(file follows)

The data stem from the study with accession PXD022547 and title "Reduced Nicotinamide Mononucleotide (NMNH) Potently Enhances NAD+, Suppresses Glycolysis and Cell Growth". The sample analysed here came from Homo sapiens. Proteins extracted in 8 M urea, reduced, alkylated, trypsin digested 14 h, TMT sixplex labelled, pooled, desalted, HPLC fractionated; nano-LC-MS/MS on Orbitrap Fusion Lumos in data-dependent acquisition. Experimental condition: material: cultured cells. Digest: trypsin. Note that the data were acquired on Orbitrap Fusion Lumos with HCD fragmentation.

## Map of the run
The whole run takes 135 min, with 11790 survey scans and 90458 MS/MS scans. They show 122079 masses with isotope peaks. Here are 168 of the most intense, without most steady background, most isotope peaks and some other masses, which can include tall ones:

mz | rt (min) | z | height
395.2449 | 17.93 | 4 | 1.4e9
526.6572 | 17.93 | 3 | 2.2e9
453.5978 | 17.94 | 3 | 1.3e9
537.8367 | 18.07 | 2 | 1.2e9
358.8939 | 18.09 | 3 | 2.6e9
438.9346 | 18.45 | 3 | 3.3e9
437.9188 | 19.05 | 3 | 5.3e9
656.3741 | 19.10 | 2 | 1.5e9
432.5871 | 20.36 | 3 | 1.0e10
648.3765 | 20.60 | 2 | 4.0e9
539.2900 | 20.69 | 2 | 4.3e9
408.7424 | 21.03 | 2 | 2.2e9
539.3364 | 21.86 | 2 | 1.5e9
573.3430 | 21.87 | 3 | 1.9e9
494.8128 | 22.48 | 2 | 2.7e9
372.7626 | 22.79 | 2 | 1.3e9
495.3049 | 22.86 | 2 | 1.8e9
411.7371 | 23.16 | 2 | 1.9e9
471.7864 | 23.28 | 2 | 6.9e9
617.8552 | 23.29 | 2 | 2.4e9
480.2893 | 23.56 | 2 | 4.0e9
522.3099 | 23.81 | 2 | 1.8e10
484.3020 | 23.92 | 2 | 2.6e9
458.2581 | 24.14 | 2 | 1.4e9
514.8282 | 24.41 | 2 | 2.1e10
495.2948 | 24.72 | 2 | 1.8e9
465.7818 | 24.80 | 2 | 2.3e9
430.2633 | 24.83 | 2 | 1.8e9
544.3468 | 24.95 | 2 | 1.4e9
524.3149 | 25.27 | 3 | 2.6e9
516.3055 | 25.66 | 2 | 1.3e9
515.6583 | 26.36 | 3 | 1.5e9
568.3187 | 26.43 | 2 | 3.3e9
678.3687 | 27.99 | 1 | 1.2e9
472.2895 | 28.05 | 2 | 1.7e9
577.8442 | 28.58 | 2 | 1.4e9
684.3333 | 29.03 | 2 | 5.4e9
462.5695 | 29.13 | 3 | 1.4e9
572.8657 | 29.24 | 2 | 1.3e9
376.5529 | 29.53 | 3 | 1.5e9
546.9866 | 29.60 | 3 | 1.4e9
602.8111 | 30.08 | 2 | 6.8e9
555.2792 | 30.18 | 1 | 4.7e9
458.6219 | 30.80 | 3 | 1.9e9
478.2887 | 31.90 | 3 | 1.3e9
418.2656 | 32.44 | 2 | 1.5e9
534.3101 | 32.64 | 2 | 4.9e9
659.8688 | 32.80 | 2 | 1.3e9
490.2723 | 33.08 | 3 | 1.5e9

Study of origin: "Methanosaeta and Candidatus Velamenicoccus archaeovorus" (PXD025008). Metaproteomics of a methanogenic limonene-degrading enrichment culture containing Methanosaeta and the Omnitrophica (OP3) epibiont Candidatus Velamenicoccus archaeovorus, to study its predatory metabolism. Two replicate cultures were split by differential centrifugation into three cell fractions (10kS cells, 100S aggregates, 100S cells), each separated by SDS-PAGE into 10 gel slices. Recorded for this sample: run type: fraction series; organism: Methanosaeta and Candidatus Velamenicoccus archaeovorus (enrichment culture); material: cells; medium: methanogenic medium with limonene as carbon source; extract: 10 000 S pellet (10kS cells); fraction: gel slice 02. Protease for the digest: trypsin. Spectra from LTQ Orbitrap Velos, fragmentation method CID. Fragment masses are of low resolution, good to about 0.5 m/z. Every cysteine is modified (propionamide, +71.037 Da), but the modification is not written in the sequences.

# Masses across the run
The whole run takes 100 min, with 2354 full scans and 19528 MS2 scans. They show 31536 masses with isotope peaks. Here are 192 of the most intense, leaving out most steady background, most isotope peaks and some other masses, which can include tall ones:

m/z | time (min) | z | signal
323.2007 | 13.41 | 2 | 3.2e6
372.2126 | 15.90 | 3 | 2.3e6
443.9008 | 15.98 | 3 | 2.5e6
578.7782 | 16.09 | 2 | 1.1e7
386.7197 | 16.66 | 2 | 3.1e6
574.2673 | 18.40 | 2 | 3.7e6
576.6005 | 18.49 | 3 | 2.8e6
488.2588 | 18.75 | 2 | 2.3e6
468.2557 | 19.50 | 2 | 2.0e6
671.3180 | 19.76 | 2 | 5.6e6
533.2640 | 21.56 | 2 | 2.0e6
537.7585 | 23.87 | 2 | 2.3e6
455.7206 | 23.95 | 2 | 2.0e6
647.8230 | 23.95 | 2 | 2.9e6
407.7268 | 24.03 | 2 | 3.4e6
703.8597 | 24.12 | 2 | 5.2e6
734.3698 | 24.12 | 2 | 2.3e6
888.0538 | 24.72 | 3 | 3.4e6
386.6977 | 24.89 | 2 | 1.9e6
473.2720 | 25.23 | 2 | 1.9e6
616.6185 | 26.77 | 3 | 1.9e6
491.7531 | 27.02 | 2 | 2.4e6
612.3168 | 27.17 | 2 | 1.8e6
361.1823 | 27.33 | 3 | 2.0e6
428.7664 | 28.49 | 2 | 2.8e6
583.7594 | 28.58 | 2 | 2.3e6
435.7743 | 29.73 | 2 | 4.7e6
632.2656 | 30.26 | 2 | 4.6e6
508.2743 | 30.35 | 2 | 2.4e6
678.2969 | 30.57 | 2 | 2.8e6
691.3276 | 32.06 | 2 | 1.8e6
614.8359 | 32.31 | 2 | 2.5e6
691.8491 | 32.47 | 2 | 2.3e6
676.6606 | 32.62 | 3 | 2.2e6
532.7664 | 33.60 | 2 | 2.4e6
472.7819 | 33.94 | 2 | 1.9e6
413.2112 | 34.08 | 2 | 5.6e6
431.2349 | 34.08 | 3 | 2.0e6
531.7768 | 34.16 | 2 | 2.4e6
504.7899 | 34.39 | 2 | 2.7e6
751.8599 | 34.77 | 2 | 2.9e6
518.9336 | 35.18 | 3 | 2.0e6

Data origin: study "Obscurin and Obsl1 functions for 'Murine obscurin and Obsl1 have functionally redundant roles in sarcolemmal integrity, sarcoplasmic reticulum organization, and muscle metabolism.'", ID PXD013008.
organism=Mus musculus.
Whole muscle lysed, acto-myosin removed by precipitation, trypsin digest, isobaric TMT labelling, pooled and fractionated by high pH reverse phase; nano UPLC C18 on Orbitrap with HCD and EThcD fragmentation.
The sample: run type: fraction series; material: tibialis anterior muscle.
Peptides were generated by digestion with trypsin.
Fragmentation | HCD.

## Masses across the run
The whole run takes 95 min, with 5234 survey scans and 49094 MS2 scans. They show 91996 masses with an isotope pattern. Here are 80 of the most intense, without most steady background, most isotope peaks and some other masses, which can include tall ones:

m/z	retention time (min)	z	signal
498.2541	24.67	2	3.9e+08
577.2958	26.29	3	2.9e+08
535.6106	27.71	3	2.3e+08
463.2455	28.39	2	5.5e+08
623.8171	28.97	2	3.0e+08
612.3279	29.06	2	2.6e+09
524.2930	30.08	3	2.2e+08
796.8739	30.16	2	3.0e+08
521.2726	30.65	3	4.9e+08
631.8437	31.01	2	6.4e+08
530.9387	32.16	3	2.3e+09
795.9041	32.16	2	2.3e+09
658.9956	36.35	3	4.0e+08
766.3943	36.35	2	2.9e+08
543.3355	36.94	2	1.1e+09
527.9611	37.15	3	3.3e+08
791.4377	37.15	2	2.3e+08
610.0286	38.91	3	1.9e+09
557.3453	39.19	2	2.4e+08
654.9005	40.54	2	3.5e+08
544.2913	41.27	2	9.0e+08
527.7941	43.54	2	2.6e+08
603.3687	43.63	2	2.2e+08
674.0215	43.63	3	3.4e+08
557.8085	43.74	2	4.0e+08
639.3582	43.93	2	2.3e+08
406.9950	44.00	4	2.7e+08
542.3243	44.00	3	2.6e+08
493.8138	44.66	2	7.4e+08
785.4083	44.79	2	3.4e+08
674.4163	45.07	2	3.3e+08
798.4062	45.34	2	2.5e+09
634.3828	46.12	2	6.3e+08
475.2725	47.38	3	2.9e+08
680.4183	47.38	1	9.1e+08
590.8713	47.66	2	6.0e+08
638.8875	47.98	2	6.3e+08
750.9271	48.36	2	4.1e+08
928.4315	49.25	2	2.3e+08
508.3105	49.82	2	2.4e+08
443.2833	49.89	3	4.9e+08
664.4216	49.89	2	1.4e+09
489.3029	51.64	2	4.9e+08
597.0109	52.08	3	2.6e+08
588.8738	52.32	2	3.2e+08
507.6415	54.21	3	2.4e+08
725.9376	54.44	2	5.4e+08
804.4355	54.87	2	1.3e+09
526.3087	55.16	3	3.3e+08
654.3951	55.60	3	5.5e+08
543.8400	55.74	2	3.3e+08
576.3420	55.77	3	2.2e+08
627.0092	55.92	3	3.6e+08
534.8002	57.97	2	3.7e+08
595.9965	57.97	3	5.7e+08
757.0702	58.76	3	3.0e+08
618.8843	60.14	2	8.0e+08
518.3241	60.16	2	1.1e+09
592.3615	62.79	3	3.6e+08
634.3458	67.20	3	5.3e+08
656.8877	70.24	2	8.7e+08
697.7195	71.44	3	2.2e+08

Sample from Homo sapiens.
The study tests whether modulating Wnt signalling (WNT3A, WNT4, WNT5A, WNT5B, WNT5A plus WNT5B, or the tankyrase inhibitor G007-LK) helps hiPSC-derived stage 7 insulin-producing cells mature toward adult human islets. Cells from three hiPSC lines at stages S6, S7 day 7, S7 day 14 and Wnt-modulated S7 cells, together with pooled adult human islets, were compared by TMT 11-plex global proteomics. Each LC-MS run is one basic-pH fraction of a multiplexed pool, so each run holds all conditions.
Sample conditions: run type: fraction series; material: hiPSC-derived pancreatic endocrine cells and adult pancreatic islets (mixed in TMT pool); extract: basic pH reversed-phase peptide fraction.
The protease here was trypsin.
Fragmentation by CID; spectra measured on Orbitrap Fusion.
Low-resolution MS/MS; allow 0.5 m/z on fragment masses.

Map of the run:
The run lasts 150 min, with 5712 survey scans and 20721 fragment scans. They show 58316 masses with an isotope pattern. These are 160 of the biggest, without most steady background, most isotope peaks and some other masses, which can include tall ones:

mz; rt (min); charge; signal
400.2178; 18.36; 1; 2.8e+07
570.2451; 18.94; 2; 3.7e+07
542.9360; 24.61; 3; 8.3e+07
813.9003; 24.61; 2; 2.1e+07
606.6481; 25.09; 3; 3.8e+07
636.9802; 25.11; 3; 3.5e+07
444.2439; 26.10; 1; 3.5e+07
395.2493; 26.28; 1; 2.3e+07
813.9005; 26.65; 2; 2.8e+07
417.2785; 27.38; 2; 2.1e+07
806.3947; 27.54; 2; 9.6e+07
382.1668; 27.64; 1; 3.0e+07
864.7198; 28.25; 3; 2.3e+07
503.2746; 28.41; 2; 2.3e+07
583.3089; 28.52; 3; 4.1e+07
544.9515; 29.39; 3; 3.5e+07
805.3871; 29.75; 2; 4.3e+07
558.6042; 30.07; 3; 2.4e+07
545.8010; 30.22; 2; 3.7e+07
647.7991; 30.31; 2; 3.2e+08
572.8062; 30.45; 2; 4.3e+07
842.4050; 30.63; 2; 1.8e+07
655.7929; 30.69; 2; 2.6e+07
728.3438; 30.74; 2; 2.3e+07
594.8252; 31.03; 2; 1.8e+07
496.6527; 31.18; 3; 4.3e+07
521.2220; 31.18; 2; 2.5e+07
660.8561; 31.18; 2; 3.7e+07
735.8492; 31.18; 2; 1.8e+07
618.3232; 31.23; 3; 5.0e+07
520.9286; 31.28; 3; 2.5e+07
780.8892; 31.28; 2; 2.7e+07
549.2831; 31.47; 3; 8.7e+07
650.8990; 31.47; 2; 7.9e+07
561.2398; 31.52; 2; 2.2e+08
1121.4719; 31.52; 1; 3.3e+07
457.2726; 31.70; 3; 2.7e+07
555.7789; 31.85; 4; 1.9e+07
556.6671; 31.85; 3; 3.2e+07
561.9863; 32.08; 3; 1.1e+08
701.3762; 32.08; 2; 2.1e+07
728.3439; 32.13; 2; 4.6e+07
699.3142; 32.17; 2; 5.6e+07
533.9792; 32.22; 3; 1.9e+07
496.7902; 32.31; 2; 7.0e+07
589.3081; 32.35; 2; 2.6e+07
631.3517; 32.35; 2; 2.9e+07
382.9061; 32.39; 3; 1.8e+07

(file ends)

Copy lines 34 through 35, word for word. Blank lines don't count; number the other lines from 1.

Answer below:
524.3149 | 25.27 | 3 | 2.6e9
516.3055 | 25.66 | 2 | 1.3e9